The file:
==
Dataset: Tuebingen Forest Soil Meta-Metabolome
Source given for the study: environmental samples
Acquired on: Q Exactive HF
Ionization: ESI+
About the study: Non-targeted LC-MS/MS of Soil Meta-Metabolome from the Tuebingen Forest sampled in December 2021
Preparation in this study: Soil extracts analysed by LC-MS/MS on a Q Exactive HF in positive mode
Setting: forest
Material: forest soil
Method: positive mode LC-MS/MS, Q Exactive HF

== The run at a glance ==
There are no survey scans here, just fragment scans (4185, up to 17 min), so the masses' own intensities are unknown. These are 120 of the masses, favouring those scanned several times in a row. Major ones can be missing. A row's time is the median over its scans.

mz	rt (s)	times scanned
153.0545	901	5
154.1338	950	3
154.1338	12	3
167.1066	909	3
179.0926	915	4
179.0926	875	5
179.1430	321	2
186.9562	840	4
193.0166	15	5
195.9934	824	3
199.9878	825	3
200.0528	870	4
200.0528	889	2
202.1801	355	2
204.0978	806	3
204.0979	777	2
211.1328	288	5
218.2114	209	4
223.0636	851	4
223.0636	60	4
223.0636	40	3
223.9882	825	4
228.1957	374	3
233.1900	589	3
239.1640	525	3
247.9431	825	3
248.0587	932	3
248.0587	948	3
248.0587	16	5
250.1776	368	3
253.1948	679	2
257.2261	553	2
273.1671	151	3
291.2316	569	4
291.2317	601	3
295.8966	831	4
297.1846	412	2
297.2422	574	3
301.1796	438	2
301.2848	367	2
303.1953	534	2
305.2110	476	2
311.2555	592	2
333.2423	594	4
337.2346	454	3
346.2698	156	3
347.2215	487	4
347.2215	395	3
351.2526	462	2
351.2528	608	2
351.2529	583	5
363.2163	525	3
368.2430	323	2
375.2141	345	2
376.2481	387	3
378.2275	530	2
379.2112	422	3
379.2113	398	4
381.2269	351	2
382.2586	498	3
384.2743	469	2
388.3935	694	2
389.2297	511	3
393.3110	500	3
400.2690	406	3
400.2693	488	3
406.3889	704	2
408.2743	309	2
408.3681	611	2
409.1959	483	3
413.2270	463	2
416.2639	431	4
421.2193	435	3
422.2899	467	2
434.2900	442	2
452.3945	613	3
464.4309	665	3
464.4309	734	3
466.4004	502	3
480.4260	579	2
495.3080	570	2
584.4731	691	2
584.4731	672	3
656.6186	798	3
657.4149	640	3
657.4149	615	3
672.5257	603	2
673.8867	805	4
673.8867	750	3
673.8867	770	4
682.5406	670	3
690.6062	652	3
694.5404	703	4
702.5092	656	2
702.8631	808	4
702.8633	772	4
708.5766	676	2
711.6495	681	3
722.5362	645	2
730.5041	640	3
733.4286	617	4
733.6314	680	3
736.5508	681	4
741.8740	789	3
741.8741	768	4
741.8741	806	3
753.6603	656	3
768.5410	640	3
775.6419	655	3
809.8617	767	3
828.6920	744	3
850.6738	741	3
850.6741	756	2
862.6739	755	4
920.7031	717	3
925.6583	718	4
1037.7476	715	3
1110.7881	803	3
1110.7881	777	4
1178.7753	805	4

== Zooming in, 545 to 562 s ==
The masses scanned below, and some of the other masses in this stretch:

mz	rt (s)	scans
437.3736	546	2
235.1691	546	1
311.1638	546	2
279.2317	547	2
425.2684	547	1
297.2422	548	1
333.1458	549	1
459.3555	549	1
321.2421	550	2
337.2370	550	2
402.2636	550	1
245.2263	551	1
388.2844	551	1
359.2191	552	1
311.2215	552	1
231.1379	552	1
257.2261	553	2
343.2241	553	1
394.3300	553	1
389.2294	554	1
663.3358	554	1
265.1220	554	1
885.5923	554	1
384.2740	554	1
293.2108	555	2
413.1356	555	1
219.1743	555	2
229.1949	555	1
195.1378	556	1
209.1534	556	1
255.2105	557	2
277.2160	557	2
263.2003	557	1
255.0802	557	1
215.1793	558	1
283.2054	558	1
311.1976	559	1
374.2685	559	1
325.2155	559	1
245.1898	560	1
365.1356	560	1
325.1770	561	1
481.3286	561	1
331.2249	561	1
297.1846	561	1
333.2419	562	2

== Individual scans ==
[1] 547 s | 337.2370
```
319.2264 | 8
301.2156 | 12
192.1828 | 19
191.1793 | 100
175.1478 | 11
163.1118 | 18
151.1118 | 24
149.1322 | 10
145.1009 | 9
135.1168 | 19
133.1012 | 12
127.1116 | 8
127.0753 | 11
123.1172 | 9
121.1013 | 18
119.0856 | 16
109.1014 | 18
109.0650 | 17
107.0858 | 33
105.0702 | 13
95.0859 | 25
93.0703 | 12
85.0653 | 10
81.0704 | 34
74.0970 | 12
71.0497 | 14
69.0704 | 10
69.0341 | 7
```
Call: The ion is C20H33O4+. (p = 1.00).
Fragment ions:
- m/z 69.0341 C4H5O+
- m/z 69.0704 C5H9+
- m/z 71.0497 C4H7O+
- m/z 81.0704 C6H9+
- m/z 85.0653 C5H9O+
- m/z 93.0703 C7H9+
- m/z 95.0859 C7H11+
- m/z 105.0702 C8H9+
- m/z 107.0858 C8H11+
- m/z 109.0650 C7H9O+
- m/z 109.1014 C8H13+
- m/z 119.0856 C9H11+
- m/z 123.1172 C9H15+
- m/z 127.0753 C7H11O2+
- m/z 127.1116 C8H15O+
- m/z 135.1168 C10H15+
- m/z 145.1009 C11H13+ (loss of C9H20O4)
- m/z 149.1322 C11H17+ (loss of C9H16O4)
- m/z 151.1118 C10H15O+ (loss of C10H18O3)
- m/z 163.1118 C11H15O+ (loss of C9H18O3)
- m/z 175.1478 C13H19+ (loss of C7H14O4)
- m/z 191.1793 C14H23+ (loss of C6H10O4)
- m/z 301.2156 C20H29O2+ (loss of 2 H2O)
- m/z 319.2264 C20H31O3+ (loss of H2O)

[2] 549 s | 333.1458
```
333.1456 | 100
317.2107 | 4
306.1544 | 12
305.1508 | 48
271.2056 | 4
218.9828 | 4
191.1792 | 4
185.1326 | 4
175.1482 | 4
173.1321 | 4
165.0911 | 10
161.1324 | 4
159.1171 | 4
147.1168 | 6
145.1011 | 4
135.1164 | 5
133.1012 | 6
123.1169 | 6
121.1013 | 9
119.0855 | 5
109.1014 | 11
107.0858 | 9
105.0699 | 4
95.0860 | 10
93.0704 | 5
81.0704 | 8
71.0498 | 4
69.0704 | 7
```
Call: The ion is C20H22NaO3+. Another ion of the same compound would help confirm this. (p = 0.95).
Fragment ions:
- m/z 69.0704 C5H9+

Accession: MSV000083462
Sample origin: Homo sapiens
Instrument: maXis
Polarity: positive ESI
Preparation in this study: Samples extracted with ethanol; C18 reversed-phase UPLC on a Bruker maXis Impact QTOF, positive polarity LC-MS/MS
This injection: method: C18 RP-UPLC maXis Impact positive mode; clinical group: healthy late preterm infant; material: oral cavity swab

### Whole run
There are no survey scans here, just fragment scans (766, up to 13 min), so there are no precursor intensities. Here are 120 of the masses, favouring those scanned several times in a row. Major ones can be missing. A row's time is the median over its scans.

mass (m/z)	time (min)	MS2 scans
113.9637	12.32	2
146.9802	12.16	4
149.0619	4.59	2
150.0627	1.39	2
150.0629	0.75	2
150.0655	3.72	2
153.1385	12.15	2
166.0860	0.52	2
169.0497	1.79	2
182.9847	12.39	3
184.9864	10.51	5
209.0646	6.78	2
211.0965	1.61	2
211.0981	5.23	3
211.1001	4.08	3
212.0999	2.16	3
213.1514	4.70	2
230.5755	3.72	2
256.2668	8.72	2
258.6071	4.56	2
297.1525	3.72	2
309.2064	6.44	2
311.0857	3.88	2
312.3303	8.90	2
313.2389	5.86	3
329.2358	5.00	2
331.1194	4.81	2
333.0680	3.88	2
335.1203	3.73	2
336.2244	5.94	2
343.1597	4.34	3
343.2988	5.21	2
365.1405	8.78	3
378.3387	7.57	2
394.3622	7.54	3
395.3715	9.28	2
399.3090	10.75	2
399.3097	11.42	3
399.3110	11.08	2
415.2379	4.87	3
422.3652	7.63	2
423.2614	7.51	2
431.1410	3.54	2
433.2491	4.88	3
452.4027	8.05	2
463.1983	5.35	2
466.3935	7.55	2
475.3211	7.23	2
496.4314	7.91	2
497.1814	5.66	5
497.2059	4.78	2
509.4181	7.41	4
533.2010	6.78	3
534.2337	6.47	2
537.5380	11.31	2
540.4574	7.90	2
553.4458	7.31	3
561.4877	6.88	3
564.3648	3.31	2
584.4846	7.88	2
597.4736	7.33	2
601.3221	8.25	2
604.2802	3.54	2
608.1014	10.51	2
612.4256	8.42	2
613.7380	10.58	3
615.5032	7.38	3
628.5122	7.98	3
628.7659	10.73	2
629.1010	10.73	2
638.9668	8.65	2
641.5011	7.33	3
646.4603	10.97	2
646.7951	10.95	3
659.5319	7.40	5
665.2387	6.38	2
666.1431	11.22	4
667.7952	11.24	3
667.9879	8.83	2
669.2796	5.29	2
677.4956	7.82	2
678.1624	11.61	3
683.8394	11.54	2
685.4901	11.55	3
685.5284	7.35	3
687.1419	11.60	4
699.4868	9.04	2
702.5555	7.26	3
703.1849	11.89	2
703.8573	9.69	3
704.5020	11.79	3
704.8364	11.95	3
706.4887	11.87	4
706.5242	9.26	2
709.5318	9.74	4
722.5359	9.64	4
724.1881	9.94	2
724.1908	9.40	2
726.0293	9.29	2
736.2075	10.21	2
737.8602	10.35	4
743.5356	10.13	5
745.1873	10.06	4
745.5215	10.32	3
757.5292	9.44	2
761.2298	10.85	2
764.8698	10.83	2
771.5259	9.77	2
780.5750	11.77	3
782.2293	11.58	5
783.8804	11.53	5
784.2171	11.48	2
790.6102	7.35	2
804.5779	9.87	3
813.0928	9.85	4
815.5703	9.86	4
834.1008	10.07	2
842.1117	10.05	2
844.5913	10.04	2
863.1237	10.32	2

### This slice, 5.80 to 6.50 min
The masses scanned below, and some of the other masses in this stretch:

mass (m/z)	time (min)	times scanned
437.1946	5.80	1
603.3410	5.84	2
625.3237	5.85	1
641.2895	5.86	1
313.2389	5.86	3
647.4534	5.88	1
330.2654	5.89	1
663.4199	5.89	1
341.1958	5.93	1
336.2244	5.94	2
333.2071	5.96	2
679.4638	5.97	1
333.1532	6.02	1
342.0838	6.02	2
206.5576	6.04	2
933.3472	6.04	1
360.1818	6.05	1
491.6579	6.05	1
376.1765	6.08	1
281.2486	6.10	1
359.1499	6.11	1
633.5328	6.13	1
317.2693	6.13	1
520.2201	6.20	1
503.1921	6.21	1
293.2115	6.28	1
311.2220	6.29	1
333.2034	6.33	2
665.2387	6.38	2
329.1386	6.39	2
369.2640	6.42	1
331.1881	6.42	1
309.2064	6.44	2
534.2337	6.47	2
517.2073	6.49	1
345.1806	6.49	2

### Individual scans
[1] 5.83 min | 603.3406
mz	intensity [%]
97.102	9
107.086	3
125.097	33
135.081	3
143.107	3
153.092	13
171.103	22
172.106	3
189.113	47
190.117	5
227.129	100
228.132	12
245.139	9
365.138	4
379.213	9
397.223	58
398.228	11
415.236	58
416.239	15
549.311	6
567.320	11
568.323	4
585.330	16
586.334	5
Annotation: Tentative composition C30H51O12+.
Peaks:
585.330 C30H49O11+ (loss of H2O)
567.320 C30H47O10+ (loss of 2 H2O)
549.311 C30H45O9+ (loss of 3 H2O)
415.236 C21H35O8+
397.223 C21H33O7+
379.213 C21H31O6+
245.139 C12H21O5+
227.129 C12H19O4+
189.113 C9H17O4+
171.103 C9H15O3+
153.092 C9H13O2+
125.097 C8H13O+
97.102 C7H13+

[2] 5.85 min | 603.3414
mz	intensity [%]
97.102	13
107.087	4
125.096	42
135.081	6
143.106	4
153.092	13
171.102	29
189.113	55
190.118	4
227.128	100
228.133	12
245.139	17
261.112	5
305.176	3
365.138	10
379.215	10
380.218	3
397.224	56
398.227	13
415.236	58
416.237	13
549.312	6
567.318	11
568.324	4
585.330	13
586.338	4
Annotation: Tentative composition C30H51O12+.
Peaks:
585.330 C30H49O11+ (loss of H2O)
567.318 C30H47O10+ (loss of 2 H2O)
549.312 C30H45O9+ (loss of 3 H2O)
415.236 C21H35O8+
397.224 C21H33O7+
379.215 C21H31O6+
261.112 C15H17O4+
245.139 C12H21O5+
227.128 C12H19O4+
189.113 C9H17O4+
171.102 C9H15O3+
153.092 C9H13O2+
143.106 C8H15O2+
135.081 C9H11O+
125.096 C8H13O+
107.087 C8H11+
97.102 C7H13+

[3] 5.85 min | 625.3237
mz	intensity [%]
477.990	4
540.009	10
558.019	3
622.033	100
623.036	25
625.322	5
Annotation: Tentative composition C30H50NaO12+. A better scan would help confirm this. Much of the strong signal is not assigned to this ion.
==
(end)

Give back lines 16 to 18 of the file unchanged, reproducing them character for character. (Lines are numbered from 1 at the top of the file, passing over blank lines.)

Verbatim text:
167.1066	909	3
179.0926	915	4
179.0926	875	5